Golden hour nostalgia and reminiscences from Treetop Flyers offshoot, Albert.
‘Time Well Spent’ is the debut album from Albert, a duo comprising Reid Morrison and Laurie Sherman of London country-soul band Treetop Flyers. The seeds of the album were planted during the pandemic, when Morrison and Sherman embarked on a routine of weekly studio sessions to work on new ideas. The pair share an appreciation for classic artists such as Van Morrison and George Harrison, as well as contemporary artists such as Kevin Morby, Sylvie and Marina Allen. By melding such influences with an idiosyncratic blend of nostalgic country-soul, woozy psychedelic folk, and quietly buzzing synths, Albert have forged a mellifluous and slightly uncanny album which captures the strangeness of both the pandemic and post-pandemic eras. At turns, the album wafts like a warm breeze as the evening fades from burnt orange to indigo, then hums like heat rising up from the summer-softened tarmac of the city.
Opener ‘Mona’ is a melancholy yet mellow tale of failed love, bedecked with undulating keys and George Harrison-esque crying guitars. The lyrics are hazy, vague recollections, yet now and then a sharper moment of imagery shines out: “I remembered that day in the morning, in that Indian shirt that you look better in than me”. The mingling of warmth and sadness in the track sets the tone of the album.
Across the album, the concertinaed flow of time is explored in lines such as “life is strange, and it moves to its own drum” and “all I’ve ever known are mirrors and echoes we throw” from ‘Mona’. Life’s subtle strangeness is also hinted at sonically, with buzzing synths on tracks including ‘Mona’, ‘Wild Swimming’ and ‘Fireworks’ lending the dominant country-soul lent an uncanny edge. Overall, the combination renders the vignettes and memories recounted in the lyrics almost as a decaying film played out in the mind’s eye.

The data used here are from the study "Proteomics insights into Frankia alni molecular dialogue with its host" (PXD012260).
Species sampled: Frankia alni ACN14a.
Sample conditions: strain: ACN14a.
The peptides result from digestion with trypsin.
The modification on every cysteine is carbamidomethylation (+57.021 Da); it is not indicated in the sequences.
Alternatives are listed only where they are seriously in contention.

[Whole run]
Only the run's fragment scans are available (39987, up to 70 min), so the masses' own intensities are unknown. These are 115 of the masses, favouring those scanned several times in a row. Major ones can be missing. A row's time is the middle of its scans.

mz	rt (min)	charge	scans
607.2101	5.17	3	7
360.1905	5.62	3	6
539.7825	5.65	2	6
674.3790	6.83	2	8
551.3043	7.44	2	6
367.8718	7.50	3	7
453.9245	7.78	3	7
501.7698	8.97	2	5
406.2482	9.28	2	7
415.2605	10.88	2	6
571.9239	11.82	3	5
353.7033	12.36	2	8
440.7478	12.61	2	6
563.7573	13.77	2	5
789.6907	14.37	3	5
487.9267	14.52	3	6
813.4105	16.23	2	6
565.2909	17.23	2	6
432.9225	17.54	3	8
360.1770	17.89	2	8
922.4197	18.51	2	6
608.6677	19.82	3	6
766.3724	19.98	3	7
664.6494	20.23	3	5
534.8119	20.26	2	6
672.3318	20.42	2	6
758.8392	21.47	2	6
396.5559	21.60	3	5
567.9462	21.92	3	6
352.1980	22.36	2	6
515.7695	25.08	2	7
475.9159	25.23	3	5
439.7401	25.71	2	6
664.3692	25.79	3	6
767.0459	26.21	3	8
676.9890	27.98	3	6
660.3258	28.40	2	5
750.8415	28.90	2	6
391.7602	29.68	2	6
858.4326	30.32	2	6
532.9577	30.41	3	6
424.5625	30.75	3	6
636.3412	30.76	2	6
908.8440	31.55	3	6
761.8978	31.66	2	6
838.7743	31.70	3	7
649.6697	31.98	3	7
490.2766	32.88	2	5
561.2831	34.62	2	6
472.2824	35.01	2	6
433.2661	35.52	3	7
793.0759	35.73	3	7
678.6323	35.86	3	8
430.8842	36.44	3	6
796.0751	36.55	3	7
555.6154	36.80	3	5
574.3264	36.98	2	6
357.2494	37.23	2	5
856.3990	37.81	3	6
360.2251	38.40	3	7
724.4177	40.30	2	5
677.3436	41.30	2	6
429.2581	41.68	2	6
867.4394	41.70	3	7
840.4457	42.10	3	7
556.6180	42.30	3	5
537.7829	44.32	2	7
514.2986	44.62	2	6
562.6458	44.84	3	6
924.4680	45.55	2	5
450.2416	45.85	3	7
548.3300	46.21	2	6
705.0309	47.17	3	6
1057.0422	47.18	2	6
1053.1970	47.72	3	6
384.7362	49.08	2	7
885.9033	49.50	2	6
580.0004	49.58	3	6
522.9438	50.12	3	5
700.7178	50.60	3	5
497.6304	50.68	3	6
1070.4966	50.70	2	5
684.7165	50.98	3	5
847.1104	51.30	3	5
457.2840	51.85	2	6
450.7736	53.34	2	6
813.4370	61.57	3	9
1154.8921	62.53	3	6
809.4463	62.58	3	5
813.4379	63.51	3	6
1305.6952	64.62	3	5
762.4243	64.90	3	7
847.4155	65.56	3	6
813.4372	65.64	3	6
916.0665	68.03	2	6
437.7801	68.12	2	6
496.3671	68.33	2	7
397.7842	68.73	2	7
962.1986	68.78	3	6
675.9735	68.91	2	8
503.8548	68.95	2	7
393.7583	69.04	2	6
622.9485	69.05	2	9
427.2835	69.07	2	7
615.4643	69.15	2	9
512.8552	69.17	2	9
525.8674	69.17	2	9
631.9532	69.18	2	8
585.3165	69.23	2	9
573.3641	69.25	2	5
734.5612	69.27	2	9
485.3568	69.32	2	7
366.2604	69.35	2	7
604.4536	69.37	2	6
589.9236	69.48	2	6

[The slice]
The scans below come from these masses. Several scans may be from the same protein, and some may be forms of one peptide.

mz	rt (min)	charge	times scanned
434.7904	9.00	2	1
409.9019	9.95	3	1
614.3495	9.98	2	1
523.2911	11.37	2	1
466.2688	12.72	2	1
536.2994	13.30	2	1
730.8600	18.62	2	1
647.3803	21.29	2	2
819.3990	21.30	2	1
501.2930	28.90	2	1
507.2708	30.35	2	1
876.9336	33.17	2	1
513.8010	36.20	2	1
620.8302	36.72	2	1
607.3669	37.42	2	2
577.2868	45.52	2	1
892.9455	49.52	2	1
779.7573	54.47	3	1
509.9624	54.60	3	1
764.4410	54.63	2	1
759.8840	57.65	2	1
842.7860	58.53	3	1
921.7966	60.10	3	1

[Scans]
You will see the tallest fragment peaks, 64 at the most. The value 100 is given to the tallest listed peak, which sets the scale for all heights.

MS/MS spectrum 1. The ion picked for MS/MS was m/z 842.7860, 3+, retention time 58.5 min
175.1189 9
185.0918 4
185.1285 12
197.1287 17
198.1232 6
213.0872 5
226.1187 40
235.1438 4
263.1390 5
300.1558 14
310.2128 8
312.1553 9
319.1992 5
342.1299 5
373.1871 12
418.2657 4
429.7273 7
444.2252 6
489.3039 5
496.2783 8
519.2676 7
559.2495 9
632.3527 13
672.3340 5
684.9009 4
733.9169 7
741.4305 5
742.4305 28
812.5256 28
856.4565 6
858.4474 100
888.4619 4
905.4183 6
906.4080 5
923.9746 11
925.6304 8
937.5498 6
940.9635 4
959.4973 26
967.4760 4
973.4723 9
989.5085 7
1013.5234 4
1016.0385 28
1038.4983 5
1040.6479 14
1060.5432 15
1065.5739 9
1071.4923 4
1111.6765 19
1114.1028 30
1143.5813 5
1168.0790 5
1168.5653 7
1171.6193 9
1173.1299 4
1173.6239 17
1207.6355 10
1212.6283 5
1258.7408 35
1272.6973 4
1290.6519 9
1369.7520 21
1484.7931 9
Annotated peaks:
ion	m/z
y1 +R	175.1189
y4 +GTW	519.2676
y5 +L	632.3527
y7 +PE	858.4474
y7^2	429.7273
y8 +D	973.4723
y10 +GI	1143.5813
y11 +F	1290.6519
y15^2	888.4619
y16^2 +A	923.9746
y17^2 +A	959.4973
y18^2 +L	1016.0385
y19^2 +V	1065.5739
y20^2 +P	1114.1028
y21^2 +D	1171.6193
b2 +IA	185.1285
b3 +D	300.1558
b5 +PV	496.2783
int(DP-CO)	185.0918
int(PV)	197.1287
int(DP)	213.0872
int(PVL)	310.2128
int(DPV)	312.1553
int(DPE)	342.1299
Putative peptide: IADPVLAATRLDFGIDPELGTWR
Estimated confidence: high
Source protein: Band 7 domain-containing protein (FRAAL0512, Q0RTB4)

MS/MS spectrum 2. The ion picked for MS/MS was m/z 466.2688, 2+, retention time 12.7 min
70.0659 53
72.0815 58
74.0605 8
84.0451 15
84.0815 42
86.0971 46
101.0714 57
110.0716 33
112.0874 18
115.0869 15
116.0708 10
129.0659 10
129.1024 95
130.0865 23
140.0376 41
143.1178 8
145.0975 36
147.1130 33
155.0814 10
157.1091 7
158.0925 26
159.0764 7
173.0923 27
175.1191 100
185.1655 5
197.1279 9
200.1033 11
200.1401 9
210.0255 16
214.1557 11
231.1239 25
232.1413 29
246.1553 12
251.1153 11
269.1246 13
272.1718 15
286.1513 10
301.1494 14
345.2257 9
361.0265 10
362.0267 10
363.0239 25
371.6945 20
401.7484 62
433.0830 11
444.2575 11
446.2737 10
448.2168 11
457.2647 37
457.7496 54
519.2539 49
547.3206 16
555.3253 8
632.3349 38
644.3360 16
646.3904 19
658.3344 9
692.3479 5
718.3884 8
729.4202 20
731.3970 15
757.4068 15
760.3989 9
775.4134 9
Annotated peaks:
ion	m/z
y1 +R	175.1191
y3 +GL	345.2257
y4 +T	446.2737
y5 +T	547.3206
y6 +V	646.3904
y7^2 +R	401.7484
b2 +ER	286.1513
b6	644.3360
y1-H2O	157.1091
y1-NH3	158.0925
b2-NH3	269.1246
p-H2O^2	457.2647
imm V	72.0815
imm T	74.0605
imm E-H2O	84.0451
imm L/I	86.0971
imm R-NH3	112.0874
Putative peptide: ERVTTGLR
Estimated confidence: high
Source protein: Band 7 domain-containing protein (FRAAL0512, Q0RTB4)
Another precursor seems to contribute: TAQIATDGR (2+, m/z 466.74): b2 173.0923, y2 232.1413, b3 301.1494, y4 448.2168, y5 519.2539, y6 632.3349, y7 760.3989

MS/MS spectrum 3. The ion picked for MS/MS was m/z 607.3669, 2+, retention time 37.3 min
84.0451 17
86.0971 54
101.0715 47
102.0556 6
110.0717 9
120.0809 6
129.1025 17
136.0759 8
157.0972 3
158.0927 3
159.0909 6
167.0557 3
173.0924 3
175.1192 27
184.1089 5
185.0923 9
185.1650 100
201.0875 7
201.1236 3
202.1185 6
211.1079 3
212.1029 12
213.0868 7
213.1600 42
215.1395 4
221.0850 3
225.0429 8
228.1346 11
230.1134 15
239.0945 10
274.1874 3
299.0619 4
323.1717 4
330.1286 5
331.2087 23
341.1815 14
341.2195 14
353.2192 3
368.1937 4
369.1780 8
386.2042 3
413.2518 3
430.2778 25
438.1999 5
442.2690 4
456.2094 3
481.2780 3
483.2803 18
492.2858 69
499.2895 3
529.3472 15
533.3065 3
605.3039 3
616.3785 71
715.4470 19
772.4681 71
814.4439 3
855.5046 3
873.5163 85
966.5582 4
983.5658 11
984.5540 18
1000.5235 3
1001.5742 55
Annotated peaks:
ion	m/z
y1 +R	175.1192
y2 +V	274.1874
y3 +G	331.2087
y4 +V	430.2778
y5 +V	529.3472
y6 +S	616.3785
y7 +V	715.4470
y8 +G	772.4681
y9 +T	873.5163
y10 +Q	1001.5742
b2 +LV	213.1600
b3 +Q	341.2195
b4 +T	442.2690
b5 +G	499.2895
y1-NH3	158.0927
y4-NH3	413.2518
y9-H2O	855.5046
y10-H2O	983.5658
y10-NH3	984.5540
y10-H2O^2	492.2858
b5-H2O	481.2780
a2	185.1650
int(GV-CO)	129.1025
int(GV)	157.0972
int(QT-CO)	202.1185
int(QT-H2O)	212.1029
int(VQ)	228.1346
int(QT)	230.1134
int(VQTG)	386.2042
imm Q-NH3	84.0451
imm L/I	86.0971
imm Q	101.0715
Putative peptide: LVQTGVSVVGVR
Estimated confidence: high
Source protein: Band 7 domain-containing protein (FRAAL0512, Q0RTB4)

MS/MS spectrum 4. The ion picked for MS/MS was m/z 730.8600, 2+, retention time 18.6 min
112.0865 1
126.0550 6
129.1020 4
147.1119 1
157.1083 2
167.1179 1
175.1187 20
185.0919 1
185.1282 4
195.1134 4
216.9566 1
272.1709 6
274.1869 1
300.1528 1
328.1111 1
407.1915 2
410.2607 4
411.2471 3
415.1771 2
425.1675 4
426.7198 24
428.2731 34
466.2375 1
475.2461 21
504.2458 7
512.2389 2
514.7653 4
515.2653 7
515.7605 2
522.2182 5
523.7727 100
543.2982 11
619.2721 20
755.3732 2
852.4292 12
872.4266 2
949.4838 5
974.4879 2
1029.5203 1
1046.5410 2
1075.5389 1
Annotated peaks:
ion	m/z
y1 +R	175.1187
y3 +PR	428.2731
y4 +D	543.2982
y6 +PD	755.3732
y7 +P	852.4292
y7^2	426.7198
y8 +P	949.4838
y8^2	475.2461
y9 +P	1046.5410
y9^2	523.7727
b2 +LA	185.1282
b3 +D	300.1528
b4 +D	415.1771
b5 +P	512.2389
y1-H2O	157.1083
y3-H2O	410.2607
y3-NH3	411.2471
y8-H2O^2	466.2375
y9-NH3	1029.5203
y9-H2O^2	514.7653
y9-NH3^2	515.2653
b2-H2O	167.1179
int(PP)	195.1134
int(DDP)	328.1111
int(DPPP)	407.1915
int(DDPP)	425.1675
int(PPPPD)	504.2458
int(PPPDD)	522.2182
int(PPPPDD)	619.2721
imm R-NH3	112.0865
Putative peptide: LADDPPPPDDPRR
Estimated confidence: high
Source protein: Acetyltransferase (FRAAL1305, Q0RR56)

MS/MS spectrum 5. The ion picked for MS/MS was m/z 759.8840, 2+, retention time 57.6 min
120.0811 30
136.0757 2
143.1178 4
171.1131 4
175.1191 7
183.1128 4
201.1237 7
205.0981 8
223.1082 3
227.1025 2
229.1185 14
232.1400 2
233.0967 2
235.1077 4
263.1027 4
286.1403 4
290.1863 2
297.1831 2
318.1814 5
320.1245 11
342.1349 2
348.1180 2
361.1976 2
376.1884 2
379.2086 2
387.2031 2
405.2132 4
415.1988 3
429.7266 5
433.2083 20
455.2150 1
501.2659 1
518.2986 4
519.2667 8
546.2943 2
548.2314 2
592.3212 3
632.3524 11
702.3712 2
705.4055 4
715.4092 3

Highlight ‘Wild Swimming’ tells the tale of a post-lockdown trip to Oxford’s Port Meadow with friends. The song drifts along on in a psychedelic, folky haze, conjuring a British version of the atmospheres which suffuse the records of Stateside artists such as Hiss Golden Messenger and Israel Nash. Gentle yet intricate brushstrokes of acoustic guitar interlace with organ and floating synths beneath lyrics alluding to nostalgia, reunion and hope set against a rural backdrop: “Rolling back the days, love is on its way/ Memory lane in that Oxford sun”. The track closes out with rustic banjo as the distortion on the guitar increases and the vocals become less distinct, like the present fading into the past. Rural imagery crops up on several other tracks, including ‘Lay on Me’, with its mention of “birds flying over the marshes”, running water, golden light shady meadows and sweet sunshine. Opening with pretty Spanish guitar, the track touches on the recurring theme of failed love.
The guitars, piano and keyboards in the introduction of standout ‘I Don’t Want to Sing’ sound like they are conversing, much like the waning lovers alluded to in the lyrics, with the narrator desperately trying to cling on to a dying flame. On the stunning closer, ‘Golden Lie’, the two lovers appear to have given up on trying to save their relationship “Lay your head on my shoulder and drop that golden lie, one last time”. The track is a soulful ballad which opens like an Al Green classic, the refrain is replete with gliding la la las and a late key change ups the drama.
With ‘Time Well Spent’, Albert have delivered an album with feel – it evokes the comfort of good times, happy memories and the sadness that accompanies their inevitable fading into the past. The vocals are flawless, with a slight huskiness that perfectly suits the themes explored across the album. A very satisfying listen, perfect for summer evenings.